already a long queue of waiting automobiles and taxis.
In a few seconds the whistle was blown and the procession
sailed across 34th Street, headed by a much-humbled
motor-cyclist.

I should explain at this juncture that a motor-cyclist
is an altogether despised individual in America. Motor-
cycles are not popular over there. With few exceptions
they are owned by delivery men, newspaper boys,
" traffic-cops " and sundry other undesirables. Person-
ally I do not wonder at it. The roads and streets in the



TRAFFIC IN NEW YORK 9

cities are bad enough to ruin the constitution of any but
the most confirmed young " blood " who does not mind
risking a few broken bones. I have seen places in
Broadway where the tram-lines wander six or seven inches
above the surface of the road and where the pot-holes
would accommodate comfortably quite a family of dead
dogs within their depths.

So much for the cities. The roads that traverse the
country are with few exceptions nothing better than our
fifth-rate country roads on which no self-respecting English-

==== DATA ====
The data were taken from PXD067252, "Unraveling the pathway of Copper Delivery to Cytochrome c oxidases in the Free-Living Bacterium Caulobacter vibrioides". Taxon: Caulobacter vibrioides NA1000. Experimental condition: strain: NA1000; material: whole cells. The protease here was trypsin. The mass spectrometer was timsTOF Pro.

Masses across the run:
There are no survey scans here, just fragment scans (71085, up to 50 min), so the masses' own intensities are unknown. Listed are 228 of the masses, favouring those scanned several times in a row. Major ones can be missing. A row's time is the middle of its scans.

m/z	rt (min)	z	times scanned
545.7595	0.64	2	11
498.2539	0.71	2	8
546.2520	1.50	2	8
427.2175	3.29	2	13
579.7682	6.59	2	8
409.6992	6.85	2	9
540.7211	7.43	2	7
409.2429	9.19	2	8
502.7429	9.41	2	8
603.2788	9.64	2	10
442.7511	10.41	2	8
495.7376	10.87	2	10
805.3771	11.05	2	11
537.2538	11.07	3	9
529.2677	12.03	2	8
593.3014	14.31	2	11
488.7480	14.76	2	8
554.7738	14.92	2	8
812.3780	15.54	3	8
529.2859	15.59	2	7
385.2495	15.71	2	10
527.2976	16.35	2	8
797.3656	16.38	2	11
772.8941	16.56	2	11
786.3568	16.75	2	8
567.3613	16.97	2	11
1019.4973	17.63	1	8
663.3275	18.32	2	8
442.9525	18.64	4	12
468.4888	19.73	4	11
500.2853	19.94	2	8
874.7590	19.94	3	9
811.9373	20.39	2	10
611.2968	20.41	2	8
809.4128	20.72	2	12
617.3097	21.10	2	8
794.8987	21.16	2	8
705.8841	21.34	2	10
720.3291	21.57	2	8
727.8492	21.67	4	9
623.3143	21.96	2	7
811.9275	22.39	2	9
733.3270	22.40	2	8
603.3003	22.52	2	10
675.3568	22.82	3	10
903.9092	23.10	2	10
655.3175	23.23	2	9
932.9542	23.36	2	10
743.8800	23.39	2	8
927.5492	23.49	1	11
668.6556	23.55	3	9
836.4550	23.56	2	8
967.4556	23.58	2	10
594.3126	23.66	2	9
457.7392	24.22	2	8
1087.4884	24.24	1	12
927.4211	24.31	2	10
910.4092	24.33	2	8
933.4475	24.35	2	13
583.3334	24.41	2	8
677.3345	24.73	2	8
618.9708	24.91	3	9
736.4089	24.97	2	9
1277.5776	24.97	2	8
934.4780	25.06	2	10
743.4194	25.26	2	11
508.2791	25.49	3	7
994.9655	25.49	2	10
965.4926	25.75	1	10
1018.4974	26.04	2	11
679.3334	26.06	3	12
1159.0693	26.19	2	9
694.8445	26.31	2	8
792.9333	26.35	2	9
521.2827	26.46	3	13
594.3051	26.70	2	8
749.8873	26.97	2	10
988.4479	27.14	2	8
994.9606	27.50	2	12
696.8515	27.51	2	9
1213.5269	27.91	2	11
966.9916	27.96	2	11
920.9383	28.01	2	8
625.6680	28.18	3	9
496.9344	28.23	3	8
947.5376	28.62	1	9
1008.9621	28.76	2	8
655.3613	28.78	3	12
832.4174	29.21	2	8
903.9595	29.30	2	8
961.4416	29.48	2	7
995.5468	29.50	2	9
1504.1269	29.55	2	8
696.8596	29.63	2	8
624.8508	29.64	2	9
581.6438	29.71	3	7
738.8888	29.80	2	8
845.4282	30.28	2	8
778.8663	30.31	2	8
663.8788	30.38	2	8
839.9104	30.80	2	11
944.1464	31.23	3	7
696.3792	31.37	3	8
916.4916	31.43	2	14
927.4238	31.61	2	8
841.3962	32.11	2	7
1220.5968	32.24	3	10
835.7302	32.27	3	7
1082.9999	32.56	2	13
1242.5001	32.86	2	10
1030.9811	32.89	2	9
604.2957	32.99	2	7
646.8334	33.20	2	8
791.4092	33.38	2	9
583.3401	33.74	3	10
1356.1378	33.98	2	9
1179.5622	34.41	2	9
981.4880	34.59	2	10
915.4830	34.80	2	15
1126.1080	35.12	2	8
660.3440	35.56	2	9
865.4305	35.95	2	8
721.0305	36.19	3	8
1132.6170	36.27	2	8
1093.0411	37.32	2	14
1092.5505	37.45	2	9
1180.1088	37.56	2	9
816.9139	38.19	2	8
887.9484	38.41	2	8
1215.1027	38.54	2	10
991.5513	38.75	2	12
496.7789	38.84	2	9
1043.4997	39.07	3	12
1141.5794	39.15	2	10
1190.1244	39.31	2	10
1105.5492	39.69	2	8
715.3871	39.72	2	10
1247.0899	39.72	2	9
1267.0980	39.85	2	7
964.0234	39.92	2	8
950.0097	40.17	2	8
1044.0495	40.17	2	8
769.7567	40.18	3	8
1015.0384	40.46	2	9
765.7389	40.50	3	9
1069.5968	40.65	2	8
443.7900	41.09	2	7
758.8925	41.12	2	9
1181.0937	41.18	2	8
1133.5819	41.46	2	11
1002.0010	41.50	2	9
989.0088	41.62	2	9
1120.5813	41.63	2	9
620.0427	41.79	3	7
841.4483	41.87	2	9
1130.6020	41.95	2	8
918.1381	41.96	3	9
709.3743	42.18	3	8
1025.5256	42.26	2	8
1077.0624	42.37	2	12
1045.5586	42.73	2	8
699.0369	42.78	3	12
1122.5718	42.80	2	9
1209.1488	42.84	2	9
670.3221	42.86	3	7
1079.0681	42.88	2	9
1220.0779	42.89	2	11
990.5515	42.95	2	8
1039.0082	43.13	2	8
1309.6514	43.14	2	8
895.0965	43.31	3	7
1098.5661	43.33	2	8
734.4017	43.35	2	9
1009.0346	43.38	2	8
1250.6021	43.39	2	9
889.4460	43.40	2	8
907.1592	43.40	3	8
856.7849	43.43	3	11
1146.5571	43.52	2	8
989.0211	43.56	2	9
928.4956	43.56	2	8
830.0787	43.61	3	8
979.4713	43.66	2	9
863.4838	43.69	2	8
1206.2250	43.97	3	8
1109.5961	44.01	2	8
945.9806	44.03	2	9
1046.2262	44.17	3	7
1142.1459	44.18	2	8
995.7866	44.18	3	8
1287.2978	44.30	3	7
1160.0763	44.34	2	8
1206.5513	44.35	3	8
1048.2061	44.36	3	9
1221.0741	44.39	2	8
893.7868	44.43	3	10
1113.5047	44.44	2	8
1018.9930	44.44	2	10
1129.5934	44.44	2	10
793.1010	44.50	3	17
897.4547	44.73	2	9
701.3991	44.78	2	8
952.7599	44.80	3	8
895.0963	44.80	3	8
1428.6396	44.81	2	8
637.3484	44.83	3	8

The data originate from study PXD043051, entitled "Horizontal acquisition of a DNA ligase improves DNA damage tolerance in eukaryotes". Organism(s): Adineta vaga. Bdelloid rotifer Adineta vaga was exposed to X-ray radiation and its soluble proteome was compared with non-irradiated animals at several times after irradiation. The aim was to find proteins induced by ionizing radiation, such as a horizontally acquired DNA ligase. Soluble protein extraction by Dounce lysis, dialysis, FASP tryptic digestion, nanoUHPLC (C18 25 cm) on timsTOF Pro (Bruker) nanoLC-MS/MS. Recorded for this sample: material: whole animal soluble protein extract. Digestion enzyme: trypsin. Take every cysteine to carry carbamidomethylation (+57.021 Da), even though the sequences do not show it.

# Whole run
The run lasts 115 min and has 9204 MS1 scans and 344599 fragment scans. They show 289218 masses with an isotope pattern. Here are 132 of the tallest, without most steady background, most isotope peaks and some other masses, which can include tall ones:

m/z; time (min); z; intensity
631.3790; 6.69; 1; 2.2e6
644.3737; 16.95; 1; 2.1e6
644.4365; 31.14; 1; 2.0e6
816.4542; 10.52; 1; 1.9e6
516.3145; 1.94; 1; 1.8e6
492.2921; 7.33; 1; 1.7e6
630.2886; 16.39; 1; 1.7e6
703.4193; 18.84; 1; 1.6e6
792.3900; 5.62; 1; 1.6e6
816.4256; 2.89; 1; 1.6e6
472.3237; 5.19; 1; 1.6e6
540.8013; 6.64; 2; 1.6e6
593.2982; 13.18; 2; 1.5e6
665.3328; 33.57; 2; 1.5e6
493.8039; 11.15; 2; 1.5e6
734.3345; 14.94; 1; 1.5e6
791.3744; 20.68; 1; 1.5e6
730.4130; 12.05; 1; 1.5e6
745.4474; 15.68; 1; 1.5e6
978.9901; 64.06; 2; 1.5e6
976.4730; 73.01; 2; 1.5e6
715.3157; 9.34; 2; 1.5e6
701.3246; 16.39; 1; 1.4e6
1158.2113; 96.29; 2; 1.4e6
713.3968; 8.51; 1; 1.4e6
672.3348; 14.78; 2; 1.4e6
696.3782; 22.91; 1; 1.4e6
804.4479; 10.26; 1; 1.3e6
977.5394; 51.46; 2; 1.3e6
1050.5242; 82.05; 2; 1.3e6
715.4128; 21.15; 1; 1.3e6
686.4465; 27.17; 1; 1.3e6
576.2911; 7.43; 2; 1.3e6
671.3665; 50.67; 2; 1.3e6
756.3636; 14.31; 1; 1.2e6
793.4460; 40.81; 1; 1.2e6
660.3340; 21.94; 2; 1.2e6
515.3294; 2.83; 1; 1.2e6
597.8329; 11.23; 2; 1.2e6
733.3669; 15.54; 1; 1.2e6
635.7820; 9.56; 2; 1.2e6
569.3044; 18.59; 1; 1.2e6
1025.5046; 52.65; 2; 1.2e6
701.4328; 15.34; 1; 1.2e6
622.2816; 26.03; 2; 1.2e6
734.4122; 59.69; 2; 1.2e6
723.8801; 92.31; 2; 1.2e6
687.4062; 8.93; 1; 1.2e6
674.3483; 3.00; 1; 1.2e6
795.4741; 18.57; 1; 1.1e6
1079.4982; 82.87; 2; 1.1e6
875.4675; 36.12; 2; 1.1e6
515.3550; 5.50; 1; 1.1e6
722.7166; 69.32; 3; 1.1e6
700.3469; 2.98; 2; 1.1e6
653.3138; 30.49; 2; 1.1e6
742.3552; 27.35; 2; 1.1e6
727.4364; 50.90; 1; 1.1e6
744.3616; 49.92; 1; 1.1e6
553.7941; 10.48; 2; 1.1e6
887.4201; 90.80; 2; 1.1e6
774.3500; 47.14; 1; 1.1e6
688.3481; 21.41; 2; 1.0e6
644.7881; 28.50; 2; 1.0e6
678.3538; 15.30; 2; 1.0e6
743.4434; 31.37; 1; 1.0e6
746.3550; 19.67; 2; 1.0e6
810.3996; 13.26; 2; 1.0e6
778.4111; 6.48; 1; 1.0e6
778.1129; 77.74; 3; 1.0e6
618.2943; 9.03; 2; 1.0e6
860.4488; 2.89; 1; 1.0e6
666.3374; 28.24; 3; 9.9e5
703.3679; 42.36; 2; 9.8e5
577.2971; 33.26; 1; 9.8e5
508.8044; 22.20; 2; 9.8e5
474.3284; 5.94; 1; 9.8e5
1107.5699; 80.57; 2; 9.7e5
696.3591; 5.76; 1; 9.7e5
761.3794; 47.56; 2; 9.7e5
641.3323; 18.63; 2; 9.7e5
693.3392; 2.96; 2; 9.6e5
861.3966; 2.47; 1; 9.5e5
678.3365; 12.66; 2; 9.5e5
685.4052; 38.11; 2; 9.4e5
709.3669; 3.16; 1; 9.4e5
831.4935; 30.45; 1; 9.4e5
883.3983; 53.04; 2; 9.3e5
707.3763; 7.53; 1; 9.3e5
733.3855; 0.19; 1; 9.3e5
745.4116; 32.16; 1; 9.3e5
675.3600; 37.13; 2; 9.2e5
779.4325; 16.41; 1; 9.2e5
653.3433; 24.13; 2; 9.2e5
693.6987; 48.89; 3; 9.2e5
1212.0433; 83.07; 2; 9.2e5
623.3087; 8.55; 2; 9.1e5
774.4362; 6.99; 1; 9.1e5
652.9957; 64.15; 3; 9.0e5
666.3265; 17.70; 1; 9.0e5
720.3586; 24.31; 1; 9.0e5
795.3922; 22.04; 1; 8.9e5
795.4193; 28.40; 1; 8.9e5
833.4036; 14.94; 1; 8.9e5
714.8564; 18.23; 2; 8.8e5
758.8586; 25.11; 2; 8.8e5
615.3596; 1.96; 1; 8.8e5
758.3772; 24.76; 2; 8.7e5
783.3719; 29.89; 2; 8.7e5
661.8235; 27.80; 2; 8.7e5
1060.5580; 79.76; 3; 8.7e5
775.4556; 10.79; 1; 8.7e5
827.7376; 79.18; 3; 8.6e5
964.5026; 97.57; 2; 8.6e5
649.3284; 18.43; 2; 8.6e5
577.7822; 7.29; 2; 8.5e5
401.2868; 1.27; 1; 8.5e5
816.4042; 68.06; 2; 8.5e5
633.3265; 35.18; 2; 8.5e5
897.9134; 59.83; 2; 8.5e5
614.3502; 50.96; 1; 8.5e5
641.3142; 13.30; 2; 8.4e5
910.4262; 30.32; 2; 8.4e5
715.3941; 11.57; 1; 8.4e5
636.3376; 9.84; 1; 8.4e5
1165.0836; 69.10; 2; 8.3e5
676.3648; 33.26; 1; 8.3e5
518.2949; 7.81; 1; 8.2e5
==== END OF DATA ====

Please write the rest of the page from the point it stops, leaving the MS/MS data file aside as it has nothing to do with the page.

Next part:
man would ride.

Here and there, in the far East and the far West, are
found stretches of concrete or macadam. Somehow, the
Americans think they are great road-builders. A couple
of inches of concrete laid over a garden-path or a sheep -
track, with the cracks filled in with tar, represents the
zenith of road construction in this country of ninety odd
million inhabitants. I should like to see some of those
concrete roads when they have had a few years' solid
wear with heavy lorries and occasional traction engines.

Ninety-five per cent or more, however, of America's
highways are dirt roads, or what they are pleased to call
" Natural Gravel." In many cases they comprise merely
a much worn trail, and as often as not a pair of ruts worn
in the prairie. Very often, instead of being a single pair
of ruts, there are five or six or perhaps ten, where individual